Attempt by Israel to bulldoze homes in Bedouin village leads to violence, two deaths
Police were in the village of around 400 people to carry out housing demolition ordered by the Israeli government. The area is to be replaced with a new Jewish community called Hiran.
A police operation to demolish about a dozen buildings in the Israeli Bedouin village of Um al Hiran on Wednesday turned violent, leaving a policeman and a village resident dead and inflaming tensions between Israel’s government and the country’s Arab minority.
A convoy of nearly 500 officers arrived at Um al Hiran, one of dozens of Bedouin hamlets not recognized by the government, before dawn to secure the demolition, firing stun grenades, flares and tear gas as they ordered residents to leave dwellings slated for destruction. What ensued was disputed by police and residents.
In what Israeli authorities described as a terrorist attack, Yakub Qian, whose house had been slated for demolition, plowed his white Land Cruiser jeep through a crowd of police officers that had gathered on the village’s outskirts, killing Sgt. Maj. Erez Levi and injuring another policeman. Qian, who police said was a member of Israel’s Islamic Movement, was shot and killed by police.
“The purpose of a person that speeds in a car in the direction of a group of policemen is to kill them,” Assistant Commissioner Peretz Amar, deputy southern district police commander, told reporters. “I have no other definition for this, other than an attack. It’s clear.”
Villagers and human rights activists disputed the police account, saying that a policeman fired on Qian, a math teacher, without provocation while he was driving, causing him to lose control of the jeep. “They were shooting at him [first], and then [the jeep] rolled down very quickly,’’ said Michal Haramati, a human rights activist standing nearby. “As the car was going down the hill, there were police officers there and they got hit.”
Video of the incident shot from a helicopter overhead shows the jeep traveling slowly while one policeman a few feet away unleashes at least two bursts of fire. The vehicle then accelerates down the hill, plowing through the policemen, and then swerving into a sharp right turn before colliding with a police car.
It was the second time this month that Israeli security forces were run down by a vehicle with an Arab resident at the wheel. On Jan. 8, a Palestinian truck driver from East Jerusalem ran into a group of soldiers at a tourist promenade, killing four, in what Israeli leaders called an attack inspired by Islamic State.
“This is the second ramming attack in several days,” Israeli Prime Minister Benjamin Netanyahu said. “We are fighting against this murderous phenomenon that strikes both in Israel and throughout the world.”
Arab members of Israel’s parliament accused Netanyahu and his right-wing government of engaging in a deliberate crackdown against Arab towns with unauthorized buildings. Last week about one dozen buildings were demolished in the central Israel Arab village of Kalanswe.
Facing legal pressure to evacuate a group of several hundred settlers in December, the prime minister ordered a crackdown on illegal Arab buildings.
Um al Hiran is one of about three dozen Bedouin villages not recognized by the Israeli government sprawled throughout southern Israel’s Negev desert. They are home to about about 70,000 residents. Israeli officials have held several rounds of unsuccessful negotiations with community leaders to relocate them into several townships and give compensation to Bedouin with landownership claims.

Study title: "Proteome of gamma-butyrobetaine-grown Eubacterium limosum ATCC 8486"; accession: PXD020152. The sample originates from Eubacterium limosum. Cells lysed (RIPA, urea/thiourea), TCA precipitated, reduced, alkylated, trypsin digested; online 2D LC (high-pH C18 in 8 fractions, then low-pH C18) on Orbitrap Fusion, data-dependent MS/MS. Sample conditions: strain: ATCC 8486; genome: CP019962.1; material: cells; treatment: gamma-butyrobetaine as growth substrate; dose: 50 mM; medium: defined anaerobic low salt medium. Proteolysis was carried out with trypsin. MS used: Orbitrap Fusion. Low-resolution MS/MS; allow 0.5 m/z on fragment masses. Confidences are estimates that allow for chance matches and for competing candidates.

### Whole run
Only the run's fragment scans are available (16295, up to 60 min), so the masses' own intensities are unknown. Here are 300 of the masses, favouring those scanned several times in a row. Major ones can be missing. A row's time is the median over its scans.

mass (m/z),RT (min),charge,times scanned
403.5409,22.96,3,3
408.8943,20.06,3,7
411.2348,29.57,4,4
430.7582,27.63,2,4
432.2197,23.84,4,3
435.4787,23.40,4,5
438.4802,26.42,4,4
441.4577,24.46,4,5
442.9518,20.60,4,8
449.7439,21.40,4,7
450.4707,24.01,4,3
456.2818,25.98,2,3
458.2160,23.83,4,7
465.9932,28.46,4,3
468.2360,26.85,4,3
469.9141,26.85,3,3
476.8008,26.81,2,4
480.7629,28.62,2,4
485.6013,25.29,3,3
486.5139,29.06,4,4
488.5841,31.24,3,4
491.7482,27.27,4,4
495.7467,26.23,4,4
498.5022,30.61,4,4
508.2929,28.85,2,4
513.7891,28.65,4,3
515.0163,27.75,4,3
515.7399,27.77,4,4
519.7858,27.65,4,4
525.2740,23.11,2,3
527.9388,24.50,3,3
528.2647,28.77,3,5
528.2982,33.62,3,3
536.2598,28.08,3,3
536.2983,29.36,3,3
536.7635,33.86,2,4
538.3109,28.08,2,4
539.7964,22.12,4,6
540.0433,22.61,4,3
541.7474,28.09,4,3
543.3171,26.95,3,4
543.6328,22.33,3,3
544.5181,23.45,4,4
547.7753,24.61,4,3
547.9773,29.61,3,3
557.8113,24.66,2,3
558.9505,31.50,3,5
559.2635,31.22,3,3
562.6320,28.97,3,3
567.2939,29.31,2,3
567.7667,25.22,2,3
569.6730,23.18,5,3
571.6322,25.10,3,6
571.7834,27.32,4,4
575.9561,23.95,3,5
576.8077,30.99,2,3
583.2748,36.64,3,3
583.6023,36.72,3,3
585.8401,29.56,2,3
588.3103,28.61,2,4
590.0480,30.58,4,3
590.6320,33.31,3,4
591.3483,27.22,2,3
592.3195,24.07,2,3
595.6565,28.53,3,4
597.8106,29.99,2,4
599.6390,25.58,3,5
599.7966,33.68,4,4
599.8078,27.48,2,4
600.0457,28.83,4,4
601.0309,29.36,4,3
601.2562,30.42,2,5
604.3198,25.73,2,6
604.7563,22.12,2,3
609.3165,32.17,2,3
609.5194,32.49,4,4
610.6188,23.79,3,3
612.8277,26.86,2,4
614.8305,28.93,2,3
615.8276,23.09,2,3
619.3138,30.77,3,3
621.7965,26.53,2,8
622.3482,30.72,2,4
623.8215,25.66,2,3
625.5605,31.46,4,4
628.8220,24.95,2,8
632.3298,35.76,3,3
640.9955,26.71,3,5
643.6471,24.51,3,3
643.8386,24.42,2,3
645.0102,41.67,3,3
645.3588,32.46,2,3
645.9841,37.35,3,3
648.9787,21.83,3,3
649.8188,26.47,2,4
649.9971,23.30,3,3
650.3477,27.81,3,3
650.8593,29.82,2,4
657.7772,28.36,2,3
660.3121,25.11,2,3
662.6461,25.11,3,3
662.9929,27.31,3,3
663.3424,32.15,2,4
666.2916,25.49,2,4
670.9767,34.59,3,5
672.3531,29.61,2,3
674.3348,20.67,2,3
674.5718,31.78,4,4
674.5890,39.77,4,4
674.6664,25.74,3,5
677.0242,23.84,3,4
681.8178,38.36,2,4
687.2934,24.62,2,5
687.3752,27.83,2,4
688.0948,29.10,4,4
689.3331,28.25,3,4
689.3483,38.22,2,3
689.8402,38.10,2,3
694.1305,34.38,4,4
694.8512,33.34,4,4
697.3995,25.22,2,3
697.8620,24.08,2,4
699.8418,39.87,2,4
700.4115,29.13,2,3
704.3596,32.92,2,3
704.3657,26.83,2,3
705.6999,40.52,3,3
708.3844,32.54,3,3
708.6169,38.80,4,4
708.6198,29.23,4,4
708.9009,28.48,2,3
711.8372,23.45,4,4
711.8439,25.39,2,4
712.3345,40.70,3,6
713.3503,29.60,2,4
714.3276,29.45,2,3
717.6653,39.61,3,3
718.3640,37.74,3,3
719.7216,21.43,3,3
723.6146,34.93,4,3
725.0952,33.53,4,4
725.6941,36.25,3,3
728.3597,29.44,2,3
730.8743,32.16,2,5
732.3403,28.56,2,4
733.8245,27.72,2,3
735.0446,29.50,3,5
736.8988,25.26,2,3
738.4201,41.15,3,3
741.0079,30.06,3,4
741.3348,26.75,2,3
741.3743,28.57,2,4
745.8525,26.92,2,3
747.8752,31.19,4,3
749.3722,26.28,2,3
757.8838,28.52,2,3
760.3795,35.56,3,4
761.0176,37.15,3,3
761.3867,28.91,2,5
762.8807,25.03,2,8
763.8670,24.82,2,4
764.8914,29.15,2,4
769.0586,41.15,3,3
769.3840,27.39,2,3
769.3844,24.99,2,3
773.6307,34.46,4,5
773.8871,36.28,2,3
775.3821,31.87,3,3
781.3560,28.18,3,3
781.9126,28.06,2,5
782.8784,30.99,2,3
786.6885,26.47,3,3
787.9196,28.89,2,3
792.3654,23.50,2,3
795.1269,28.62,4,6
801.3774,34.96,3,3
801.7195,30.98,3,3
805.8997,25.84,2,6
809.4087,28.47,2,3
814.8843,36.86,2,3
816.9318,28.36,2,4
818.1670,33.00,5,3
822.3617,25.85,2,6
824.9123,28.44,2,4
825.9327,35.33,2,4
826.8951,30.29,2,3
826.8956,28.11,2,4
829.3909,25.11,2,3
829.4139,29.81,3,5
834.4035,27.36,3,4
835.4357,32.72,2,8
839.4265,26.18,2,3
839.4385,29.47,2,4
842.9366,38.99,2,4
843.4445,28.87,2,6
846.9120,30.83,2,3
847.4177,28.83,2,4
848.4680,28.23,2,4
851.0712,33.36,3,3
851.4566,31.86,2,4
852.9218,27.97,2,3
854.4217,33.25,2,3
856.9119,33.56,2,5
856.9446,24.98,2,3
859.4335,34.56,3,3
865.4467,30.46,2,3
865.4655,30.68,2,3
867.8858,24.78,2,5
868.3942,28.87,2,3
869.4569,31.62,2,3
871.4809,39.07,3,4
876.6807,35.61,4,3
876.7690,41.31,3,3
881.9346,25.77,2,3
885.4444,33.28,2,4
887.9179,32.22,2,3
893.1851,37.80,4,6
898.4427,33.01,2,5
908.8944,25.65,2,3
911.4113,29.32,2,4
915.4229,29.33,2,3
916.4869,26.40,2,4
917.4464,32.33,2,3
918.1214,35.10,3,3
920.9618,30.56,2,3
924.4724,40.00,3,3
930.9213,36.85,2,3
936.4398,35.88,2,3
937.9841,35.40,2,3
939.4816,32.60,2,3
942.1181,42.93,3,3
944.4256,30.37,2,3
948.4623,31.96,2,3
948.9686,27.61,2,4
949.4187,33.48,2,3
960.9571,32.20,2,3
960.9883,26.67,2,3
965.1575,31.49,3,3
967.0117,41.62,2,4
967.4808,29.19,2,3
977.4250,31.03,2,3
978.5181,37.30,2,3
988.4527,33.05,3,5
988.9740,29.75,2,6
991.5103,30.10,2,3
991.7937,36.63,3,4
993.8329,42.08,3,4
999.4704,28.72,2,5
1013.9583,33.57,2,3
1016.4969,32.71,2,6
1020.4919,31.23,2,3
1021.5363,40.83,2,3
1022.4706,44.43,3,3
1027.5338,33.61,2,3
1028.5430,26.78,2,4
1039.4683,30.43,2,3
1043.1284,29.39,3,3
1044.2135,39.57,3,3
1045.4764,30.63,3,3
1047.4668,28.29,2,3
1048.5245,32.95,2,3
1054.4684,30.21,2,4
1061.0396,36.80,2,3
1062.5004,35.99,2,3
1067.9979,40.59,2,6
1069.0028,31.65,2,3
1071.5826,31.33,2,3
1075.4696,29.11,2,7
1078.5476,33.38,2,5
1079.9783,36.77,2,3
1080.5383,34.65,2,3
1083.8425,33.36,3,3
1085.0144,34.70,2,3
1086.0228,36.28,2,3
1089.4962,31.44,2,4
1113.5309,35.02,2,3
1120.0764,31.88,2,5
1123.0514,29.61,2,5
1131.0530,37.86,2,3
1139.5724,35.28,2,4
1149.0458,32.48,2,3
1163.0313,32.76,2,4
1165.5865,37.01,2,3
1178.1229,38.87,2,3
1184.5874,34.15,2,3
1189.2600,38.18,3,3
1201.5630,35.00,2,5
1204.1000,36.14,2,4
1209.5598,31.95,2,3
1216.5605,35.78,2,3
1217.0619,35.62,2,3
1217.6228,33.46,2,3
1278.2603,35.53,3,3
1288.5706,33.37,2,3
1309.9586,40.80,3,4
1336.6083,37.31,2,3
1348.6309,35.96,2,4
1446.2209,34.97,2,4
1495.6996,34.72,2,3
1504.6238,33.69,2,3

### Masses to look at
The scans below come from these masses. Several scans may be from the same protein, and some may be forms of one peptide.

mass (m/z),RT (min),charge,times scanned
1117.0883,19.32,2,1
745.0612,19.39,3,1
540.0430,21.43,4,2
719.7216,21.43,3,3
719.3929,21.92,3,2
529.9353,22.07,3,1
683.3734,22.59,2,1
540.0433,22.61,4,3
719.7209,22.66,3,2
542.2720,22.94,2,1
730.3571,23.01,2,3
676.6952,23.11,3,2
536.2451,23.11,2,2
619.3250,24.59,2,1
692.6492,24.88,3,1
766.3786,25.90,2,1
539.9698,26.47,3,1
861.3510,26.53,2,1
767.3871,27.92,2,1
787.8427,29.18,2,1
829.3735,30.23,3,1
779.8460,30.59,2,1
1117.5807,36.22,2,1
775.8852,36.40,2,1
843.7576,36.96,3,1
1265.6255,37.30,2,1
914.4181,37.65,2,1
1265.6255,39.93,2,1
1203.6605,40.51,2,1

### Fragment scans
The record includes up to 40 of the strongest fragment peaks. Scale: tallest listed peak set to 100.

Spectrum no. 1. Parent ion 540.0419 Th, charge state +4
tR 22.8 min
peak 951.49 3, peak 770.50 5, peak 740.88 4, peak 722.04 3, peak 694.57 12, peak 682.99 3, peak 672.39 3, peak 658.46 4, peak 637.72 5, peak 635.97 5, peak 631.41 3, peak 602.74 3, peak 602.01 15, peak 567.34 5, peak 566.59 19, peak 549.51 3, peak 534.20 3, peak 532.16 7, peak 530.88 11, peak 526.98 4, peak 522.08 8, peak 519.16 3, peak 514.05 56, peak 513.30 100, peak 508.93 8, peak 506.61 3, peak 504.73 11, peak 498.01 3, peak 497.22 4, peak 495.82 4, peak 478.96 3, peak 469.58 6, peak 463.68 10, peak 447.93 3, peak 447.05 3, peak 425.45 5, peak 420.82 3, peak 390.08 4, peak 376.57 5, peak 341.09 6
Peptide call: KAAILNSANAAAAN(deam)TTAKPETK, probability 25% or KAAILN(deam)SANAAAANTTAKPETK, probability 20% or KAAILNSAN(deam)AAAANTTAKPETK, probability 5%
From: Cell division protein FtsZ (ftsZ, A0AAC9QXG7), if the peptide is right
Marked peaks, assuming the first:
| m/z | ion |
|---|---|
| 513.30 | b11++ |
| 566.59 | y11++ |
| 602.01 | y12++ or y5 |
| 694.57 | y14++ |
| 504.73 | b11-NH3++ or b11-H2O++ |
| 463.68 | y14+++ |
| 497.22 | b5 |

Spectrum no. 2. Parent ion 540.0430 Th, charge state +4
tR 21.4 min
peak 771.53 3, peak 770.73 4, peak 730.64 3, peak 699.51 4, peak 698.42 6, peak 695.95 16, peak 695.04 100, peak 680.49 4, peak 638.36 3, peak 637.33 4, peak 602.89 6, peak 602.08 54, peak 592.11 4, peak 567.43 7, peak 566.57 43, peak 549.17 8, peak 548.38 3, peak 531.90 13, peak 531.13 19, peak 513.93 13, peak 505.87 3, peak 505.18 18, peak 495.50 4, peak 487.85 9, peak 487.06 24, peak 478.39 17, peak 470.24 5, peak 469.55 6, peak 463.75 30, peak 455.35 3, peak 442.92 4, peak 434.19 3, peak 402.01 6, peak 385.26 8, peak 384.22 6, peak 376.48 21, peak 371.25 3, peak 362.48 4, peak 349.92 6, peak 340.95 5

Um al Hiran, established in the 1950s by Israeli military authorities, has become a tinderbox in the dispute over the unrecognized villages because residents waged a legal challenge against a government plan to evacuate them to make way for a Jewish town in the same place. After losing a Supreme Court appeal in 2015, villagers have been negotiating with the government to relocate residents to a nearby Bedouin township. The negotiations broke down late Tuesday night.
“It was possible to reach an agreement, but the prime minister had a different plan,” said Ayman Odeh, an Arab parliament member, who said he was hit by a foam-tipped bullet during Wednesday’s altercation. Odeh was briefly hospitalized and returned to the village with a bandage around his head.
“The prime minister decided that the Arab population is the No. 1 enemy,” he said. “That’s why he led the demolitions here.”
Arabs accuse the government of a double standard — of tolerating unauthorized settlements established by Jews, while targeting those built by Arabs.
On Wednesday, several hours after the deaths, bulldozers and heavy trucks tore apart several buildings on the outskirts of Um al Hiran while police cordoned off the village from Arab politicians and bystanders from the neighboring Bedouin town of Hurra. After the demolition was over, Bedouin relatives gathered amid the twisted rods and concrete wreckage left behind.
Fouad Qian denied that his brother, the man killed by Israeli police, had attacked officers.
“[Yakub] was supposed to be in school and they came and killed him,” said Fouad Qian, 36. “We are living in a war. They are treating us like a soccer ball, and kick us wherever they want. They tell us this is illegal. We’ve been here for 60 years.”
Mitnick is a special correspondent.
Must-read stories from the L.A. Times
Get all the day's most vital news with our Today's Headlines newsletter, sent every weekday morning.
You may occasionally receive promotional content from the Los Angeles Times.